Then the economy took a dive, and it took Tymber Skan with it.

According to Frank Paul Barber, a court-appointed receiver who assumed the management of sections one and three in 2013 when the homeowners association for those sections could no longer keep up with the problems, things were dire when he took over. The unpaid utility bills were astronomical, he says, and there wasn't enough money coming into the association to keep things up. He says it was like "Beirut East" with all of its vacant structures.

"All the money went into just keeping things under control," he says. "There was never enough money to repair any buildings or do any common-area improvements. There were basically so many people in foreclosure, or who weren't paying or who abandoned their units, that there was just not enough."

Barber put together a plan for community revitalization that he submitted to the Orange County Board of County Commissioners, and it laid out a budget and rough framework to keep the lights on at Tymber Skan – at least temporarily.

He worked out a payment plan that allowed the community to gradually pay down its debt to OUC and keep up on new bills. Since so many units had squatters, he says, there was a lot of water usage. But squatters don't pay bills. And, unfortunately, he says, a lot of Tymber Skan's legitimate residents didn't pay them either.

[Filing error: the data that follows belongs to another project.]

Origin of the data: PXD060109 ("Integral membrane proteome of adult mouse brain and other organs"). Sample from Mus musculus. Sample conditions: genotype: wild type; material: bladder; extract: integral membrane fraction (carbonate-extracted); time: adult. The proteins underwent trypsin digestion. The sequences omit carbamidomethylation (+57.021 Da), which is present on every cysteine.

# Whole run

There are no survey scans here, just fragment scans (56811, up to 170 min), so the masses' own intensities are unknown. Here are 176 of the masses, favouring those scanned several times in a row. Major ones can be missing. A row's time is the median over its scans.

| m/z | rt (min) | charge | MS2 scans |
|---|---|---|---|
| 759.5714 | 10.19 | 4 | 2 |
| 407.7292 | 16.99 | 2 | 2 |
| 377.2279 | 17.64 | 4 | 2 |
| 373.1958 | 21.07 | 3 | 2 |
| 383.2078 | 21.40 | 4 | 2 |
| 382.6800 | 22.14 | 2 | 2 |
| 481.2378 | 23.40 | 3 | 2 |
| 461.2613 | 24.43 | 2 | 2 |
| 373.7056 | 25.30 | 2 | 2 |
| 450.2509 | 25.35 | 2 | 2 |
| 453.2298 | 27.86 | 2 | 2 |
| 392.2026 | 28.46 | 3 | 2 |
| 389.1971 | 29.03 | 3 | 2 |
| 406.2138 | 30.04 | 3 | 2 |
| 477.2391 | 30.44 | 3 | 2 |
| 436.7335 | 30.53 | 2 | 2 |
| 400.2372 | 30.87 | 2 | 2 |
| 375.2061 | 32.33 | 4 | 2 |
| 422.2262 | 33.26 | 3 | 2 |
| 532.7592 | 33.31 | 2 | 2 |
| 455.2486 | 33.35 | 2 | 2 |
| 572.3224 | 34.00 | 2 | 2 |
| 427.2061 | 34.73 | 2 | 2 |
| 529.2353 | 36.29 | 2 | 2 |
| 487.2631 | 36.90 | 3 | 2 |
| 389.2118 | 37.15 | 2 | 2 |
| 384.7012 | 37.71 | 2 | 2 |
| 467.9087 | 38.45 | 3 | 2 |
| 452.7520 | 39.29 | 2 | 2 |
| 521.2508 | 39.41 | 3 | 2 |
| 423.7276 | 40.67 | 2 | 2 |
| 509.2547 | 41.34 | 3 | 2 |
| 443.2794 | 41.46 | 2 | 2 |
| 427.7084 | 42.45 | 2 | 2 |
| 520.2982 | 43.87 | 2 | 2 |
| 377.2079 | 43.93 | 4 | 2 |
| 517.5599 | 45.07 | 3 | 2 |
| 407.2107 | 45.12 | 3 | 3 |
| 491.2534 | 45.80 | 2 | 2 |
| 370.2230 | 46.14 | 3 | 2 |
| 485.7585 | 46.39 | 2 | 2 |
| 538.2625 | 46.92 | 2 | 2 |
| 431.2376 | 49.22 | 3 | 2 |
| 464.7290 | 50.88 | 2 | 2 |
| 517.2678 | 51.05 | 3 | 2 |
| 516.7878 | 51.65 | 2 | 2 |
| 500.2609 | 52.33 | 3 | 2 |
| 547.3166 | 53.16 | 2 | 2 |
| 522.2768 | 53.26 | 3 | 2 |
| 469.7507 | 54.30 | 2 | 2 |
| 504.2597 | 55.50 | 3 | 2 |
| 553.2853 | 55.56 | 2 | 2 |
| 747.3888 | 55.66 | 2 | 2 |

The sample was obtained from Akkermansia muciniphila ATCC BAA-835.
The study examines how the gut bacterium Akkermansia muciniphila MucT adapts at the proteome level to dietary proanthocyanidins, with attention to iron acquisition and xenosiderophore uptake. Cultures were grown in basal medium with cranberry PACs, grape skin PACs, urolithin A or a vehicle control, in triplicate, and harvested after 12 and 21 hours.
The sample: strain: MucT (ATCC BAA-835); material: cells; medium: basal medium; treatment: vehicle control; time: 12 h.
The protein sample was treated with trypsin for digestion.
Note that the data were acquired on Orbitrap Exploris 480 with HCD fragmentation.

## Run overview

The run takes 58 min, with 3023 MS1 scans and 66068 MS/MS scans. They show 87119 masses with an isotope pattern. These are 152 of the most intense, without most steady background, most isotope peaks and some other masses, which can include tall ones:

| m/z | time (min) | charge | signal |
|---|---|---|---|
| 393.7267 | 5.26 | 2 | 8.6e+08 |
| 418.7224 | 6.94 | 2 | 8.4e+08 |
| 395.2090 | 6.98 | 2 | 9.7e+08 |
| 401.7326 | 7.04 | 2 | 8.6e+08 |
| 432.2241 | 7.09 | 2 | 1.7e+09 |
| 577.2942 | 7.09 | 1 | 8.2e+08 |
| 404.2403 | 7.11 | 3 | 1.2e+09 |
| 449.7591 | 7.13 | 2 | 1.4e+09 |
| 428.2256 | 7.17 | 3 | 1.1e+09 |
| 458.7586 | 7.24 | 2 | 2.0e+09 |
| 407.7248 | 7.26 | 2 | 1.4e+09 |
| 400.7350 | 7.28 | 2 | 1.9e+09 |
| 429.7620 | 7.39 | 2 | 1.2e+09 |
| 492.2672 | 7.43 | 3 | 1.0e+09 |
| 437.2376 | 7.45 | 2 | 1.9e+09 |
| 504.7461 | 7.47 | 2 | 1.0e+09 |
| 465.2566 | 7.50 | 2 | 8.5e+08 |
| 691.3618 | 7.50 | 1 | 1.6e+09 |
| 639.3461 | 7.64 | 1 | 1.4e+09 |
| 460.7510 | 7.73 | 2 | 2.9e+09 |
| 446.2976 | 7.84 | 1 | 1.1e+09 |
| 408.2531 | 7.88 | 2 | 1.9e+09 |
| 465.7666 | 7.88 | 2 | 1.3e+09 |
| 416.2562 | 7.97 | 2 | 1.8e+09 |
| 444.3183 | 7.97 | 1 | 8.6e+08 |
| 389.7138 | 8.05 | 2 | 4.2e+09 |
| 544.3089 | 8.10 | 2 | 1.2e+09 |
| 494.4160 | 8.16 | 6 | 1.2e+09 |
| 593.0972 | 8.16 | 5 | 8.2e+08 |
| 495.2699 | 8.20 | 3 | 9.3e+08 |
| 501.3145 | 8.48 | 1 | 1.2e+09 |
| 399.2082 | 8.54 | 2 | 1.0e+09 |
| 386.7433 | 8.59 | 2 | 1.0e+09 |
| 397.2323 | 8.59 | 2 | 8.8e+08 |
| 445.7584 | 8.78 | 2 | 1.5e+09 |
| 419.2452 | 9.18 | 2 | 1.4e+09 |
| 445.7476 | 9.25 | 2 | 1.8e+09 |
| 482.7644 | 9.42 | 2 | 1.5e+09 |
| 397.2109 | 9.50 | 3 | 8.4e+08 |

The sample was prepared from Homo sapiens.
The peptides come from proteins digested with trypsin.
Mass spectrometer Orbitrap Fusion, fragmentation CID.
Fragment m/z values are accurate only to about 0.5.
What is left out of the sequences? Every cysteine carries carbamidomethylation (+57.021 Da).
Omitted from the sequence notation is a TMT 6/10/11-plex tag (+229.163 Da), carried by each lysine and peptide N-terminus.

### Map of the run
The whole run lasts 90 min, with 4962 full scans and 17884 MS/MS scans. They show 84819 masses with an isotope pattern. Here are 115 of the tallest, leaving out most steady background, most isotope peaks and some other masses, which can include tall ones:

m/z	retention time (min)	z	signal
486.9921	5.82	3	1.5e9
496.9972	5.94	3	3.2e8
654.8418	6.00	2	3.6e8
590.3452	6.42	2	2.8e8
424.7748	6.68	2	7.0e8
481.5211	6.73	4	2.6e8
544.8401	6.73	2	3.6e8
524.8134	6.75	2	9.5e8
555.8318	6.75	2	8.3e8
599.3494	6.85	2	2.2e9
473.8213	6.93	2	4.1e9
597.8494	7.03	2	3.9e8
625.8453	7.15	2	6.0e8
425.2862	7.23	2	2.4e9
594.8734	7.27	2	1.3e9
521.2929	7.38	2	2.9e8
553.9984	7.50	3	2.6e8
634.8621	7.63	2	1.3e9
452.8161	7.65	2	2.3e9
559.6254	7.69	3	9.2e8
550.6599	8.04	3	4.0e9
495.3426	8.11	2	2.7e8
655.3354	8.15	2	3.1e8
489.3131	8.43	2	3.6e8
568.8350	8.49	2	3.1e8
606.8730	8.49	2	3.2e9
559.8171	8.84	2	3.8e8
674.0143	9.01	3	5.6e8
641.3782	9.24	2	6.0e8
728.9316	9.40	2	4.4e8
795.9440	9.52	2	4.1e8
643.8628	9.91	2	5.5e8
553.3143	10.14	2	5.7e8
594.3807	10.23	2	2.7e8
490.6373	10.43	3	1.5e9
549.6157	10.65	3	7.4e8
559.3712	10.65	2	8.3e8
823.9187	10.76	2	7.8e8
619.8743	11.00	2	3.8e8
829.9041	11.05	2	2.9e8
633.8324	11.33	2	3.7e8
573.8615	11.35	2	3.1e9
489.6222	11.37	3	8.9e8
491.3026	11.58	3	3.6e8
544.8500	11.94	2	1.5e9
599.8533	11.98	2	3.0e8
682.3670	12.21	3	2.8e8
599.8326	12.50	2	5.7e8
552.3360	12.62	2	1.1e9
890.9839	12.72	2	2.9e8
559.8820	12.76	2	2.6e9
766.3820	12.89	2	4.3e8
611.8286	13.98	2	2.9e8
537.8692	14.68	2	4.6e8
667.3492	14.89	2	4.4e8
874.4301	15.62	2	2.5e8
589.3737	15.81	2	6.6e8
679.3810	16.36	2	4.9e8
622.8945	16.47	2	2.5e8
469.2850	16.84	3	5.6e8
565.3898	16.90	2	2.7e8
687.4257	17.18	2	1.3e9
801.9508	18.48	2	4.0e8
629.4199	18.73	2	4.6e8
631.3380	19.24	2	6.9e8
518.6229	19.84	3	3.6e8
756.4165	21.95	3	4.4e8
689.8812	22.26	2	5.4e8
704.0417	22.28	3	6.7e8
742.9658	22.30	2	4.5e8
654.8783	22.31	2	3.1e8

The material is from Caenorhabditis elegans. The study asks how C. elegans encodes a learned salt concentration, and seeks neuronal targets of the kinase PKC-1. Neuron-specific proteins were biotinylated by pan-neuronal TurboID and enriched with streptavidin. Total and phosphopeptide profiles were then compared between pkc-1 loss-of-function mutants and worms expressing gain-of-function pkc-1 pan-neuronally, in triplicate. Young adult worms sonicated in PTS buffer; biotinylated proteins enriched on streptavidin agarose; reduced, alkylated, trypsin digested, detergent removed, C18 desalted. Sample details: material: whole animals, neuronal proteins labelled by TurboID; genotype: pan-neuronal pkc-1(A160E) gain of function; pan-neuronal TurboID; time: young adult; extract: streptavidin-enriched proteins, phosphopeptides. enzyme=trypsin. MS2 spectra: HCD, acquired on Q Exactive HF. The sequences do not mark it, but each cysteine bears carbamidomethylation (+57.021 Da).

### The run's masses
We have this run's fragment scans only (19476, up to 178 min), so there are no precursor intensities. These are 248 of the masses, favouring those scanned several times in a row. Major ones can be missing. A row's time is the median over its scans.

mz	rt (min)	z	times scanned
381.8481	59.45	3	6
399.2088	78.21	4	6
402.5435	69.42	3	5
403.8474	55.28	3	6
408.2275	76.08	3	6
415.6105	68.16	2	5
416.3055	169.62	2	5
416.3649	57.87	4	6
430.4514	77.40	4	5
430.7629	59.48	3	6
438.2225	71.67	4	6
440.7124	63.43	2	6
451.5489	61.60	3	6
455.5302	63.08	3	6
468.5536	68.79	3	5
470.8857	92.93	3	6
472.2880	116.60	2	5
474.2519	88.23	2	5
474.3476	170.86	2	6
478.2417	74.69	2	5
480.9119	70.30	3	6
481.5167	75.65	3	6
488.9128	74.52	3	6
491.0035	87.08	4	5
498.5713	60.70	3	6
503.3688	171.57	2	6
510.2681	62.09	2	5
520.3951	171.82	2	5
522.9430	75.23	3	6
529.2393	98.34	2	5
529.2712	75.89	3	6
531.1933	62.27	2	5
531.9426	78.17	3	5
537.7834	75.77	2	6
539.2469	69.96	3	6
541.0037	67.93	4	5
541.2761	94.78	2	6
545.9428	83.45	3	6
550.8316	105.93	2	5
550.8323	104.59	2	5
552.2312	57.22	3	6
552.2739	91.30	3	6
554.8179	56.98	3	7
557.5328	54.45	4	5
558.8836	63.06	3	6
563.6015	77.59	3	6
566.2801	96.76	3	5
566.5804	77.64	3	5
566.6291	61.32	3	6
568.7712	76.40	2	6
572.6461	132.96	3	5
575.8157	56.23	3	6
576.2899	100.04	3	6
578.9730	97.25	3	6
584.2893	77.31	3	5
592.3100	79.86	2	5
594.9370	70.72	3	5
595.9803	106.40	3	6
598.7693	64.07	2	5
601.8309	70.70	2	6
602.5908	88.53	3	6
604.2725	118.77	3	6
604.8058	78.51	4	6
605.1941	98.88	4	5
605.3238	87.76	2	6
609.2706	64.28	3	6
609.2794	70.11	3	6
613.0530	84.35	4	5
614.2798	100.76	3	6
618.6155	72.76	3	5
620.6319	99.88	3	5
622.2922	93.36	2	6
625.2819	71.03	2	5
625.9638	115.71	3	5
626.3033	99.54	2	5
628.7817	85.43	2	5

"So all of the money went to pay for OUC," he says. "That water bill has been the villain ever since they stopped providing individual metered service. In all fairness to them, they didn't want their meter readers assaulted, [but] whatever I did with any money coming in was to pay the water bill."

Last year, a group of Tymber Skan property owners led by a man named Lorenzo Pinkston II, of a Poinciana-based real estate investing company called Pinkston Diversified, reorganized the Tymber Skan on the Lake Homeowners Association, as well as the associations for sections one and three of the Tymber Skan community. They petitioned the court to discharge Barber and turn the operations back over to the homeowners associations.